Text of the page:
Cardiometabolic Health Congress

Cardiometabolic Health Congress

Source:

Ballantyne CM. FDA Update and Keynote. Presented at: Cardiometabolic Health Congress; Oct. 14-17, 2021; National Harbor, Md. (hybrid meeting).

Disclosures: Ballantyne reports receiving research support paid to his institution from Abbott Diagnostics, Akcea, Amgen, Arrowhead, Esperion, Ionis, Novartis, Regeneron and Roche Diagnostics; and consulting for Abbott Diagnostics, Althera, Amarin, Amgen, Arrowhead, AstraZeneca, Denka Seiken, Esperion, Genentech, Gilead, Illumina, Matinas BioPharma, Merck, New Amsterdam, Novartis, Novo Nordisk, Pfizer, Regeneron, Roche Diagnostics and Sanofi-Synthelabo.
October 15, 2021
4 min read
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Many recent approvals, upcoming trials for lipid-lowering therapies

Source:

Ballantyne CM. FDA Update and Keynote. Presented at: Cardiometabolic Health Congress; Oct. 14-17, 2021; National Harbor, Md. (hybrid meeting).

Disclosures: Ballantyne reports receiving research support paid to his institution from Abbott Diagnostics, Akcea, Amgen, Arrowhead, Esperion, Ionis, Novartis, Regeneron and Roche Diagnostics; and consulting for Abbott Diagnostics, Althera, Amarin, Amgen, Arrowhead, AstraZeneca, Denka Seiken, Esperion, Genentech, Gilead, Illumina, Matinas BioPharma, Merck, New Amsterdam, Novartis, Novo Nordisk, Pfizer, Regeneron, Roche Diagnostics and Sanofi-Synthelabo.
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In an update on FDA approvals and late-breaking trials in lipid therapies, a speaker reviewed the current and future landscapes of LDL- and triglyceride-lowering therapies.

Christie M. Ballantyne

During a presentation at the Cardiometabolic Health Congress, Christie M. Ballantyne, MD, FNLA, professor of medicine, molecular and human genetics and molecular physiology and biophysics; director of the Maria and Alando J. Ballantyne, M.D. Atherosclerosis Clinical Research Laboratory; director of the Center for Cardiometabolic Disease Prevention; co-director of the Lipid Metabolism and Atherosclerosis Clinic; the J. S. Abercrombie Chair in Atherosclerosis and Lipoprotein Research; and chief of cardiology and cardiovascular research at Baylor College of Medicine, shone a spotlight on the recent FDA approval and late-breaking clinical research in the area of lipids and atherosclerotic CVD prevention.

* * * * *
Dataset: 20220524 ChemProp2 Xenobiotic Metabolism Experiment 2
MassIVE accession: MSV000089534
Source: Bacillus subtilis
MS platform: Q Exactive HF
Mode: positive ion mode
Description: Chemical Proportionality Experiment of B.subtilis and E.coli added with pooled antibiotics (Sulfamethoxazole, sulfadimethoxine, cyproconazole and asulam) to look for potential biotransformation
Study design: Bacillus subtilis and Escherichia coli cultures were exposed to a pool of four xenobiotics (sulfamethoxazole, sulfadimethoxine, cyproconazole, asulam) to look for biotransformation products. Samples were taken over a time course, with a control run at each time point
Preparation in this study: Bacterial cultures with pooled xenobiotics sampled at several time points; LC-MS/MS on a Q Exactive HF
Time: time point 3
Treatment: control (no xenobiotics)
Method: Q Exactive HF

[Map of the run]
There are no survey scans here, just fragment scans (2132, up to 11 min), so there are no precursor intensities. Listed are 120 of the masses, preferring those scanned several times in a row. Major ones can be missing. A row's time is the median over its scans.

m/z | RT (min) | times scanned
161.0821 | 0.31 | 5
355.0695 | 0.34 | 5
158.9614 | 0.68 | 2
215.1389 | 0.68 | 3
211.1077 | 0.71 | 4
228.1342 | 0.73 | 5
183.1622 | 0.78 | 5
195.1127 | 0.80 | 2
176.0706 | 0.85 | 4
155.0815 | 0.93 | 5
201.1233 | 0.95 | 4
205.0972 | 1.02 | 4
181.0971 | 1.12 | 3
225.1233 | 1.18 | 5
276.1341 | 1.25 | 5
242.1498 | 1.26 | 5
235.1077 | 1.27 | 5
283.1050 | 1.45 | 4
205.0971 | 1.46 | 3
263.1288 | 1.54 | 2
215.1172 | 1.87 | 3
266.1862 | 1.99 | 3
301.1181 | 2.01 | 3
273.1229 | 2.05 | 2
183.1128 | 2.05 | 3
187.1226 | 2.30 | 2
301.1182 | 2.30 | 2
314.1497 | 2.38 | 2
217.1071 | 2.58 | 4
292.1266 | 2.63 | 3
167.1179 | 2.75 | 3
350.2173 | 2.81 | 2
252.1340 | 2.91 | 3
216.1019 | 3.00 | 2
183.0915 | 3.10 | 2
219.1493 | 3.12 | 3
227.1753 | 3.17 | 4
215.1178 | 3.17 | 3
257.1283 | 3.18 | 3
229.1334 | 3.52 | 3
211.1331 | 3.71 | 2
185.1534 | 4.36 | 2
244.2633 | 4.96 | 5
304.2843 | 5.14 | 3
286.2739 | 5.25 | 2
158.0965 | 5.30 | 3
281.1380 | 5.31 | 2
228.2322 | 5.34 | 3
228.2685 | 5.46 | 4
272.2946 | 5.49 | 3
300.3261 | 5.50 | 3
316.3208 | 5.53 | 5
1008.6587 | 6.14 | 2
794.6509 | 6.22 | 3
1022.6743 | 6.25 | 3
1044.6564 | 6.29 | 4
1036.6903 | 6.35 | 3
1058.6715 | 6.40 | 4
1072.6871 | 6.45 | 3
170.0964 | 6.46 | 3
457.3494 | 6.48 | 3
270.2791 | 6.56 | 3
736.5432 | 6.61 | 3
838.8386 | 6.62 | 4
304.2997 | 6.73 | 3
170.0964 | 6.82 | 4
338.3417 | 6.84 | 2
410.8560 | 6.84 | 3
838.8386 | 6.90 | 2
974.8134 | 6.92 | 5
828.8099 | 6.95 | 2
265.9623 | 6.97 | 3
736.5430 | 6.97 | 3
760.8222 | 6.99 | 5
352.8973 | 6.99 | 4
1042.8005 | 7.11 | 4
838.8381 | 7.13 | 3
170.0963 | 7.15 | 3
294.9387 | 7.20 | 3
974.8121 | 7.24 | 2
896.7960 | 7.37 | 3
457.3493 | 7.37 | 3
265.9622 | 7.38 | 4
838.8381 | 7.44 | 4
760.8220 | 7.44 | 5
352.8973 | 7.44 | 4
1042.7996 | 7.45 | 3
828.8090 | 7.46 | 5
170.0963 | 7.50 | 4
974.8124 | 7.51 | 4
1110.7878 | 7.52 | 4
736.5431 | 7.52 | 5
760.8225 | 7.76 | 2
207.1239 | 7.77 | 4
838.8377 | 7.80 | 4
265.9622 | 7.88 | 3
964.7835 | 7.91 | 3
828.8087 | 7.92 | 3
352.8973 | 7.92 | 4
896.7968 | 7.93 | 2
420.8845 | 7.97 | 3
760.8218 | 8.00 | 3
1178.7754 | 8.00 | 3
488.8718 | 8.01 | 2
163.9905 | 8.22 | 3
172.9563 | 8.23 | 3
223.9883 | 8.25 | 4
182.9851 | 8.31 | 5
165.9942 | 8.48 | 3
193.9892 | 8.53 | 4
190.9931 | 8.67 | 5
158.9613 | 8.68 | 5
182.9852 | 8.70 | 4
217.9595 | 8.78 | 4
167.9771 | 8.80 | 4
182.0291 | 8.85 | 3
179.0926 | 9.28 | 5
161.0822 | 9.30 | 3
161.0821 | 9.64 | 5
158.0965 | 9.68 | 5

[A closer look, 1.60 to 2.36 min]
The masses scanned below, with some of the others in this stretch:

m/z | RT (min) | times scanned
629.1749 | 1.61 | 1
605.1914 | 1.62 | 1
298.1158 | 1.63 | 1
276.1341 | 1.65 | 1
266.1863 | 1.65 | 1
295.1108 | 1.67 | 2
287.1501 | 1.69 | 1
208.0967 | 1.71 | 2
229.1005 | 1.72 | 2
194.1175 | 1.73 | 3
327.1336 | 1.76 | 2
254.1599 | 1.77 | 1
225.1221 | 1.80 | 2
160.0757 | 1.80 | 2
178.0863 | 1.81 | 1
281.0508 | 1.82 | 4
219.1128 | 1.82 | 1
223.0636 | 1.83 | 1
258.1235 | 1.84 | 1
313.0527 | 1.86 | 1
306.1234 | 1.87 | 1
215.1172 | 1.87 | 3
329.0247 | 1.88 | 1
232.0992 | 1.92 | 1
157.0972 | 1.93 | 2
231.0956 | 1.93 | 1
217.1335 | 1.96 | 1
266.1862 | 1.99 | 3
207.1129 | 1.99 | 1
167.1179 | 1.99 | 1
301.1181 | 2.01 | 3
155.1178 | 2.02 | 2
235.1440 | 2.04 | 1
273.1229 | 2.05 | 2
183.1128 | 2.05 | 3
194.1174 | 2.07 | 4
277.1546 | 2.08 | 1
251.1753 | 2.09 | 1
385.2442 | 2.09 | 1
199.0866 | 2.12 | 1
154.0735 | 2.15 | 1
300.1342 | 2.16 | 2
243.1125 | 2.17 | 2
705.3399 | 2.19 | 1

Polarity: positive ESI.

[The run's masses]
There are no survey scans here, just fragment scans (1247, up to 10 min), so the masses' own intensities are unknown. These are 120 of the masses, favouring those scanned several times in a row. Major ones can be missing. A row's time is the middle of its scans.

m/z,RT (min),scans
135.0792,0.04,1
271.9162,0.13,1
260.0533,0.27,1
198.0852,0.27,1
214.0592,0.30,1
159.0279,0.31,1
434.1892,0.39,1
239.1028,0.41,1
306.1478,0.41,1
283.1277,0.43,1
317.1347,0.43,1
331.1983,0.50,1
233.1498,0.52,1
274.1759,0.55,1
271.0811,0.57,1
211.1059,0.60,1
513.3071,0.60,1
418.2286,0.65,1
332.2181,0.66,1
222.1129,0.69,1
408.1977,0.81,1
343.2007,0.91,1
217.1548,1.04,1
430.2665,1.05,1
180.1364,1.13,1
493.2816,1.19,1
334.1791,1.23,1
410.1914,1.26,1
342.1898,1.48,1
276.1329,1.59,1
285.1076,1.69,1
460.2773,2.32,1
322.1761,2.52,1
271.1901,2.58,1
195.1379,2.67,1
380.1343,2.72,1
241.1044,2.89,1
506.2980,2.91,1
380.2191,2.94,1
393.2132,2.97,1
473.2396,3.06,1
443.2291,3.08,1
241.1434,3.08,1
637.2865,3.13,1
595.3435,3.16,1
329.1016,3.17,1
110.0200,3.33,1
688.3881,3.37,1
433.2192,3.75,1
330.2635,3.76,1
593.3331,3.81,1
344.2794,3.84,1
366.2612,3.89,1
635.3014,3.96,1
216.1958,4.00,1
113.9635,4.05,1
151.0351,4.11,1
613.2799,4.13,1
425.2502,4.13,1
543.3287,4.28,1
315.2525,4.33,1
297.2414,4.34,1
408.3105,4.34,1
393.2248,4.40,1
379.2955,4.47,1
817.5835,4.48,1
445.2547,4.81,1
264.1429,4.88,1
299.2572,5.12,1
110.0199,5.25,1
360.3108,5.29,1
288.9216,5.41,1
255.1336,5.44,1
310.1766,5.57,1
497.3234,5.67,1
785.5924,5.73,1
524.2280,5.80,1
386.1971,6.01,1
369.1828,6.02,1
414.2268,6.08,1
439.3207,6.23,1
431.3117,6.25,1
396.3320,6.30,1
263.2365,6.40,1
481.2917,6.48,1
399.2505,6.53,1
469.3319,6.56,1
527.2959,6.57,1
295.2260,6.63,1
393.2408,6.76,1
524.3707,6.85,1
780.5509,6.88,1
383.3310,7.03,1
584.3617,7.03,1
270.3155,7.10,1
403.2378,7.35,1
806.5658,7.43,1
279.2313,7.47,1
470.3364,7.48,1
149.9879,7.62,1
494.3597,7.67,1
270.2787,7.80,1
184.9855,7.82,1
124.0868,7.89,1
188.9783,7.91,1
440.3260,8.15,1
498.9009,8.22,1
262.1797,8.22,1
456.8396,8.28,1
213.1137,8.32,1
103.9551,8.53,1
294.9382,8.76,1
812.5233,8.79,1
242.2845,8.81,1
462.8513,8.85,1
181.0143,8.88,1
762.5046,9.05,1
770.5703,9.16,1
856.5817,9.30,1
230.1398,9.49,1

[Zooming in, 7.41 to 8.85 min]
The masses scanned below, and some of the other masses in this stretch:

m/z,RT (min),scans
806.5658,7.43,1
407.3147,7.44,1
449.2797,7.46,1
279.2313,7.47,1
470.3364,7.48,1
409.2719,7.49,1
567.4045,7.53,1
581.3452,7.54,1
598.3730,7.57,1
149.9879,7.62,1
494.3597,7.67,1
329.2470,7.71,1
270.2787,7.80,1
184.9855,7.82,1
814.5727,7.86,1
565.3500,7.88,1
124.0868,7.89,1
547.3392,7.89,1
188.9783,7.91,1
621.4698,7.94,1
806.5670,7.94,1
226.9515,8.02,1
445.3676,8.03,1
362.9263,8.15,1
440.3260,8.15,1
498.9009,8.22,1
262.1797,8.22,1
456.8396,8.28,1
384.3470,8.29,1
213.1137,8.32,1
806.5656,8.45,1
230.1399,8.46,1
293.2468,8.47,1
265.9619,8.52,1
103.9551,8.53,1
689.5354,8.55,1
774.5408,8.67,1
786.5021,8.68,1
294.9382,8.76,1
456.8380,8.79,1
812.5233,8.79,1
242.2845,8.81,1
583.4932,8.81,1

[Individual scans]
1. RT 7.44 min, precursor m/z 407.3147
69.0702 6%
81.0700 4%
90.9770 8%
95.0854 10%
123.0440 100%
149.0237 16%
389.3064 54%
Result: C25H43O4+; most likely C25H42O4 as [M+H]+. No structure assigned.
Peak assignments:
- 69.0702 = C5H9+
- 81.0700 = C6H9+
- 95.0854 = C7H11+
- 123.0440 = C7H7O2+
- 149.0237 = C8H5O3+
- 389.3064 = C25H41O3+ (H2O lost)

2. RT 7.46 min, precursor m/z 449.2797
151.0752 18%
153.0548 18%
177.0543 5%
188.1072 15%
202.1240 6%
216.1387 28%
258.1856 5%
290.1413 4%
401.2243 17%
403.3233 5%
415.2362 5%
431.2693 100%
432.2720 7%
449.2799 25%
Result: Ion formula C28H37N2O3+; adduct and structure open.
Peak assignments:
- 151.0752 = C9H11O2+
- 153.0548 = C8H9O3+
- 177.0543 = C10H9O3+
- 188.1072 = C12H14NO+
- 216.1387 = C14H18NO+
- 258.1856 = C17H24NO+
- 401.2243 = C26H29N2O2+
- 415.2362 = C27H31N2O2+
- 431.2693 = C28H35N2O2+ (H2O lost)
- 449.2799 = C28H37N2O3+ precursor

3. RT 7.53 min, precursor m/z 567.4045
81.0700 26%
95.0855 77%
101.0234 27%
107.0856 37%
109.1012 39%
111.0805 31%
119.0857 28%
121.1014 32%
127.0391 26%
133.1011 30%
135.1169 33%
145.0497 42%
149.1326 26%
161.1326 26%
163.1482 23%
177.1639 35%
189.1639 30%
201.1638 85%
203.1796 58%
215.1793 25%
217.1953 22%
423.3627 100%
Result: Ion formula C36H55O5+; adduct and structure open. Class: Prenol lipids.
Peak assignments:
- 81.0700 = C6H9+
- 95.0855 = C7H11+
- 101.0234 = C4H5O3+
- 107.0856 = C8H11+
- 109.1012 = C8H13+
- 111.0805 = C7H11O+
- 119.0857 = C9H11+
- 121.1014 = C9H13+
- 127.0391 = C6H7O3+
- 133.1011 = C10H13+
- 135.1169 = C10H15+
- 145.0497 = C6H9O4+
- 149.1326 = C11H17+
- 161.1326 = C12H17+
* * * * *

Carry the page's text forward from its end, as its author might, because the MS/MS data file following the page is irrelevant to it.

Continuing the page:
As Healio previously reported, in February, the FDA approved evinacumab (Evkeeza, Regeneron) for the treatment of patients aged 12 years or older with homozygous familial hypercholesterolemia as an adjunct to other lipid-lowering therapies.

According to the presentation, evinacumab neutralizes angiopoietin-like 3, an inhibitor of lipoprotein lipase, with the effect of reducing triglycerides and LDL.

The approval was based on the top-line results of the ELIPSE HoFH phase 3 trial, which showed that evinacumab reduced LDL by 49% in patients with HoFH who were also taking other medications.

“It was really surprising to me, the results of this trial,” Ballantyne said during the presentation. “It's really a novel mechanism of action. Although the FDA indication is for people with homozygous FH, it has also been shown to work in people who have refractory hypercholesterolemia. These are people with FH who were unable to be treated successfully, and it has a similar benefit in that population.”

According to data published in The New England Journal of Medicine, a once-monthly infusion of evinacumab reduced LDL by more than 50% compared with placebo in patients with refractory hypercholesterolemia.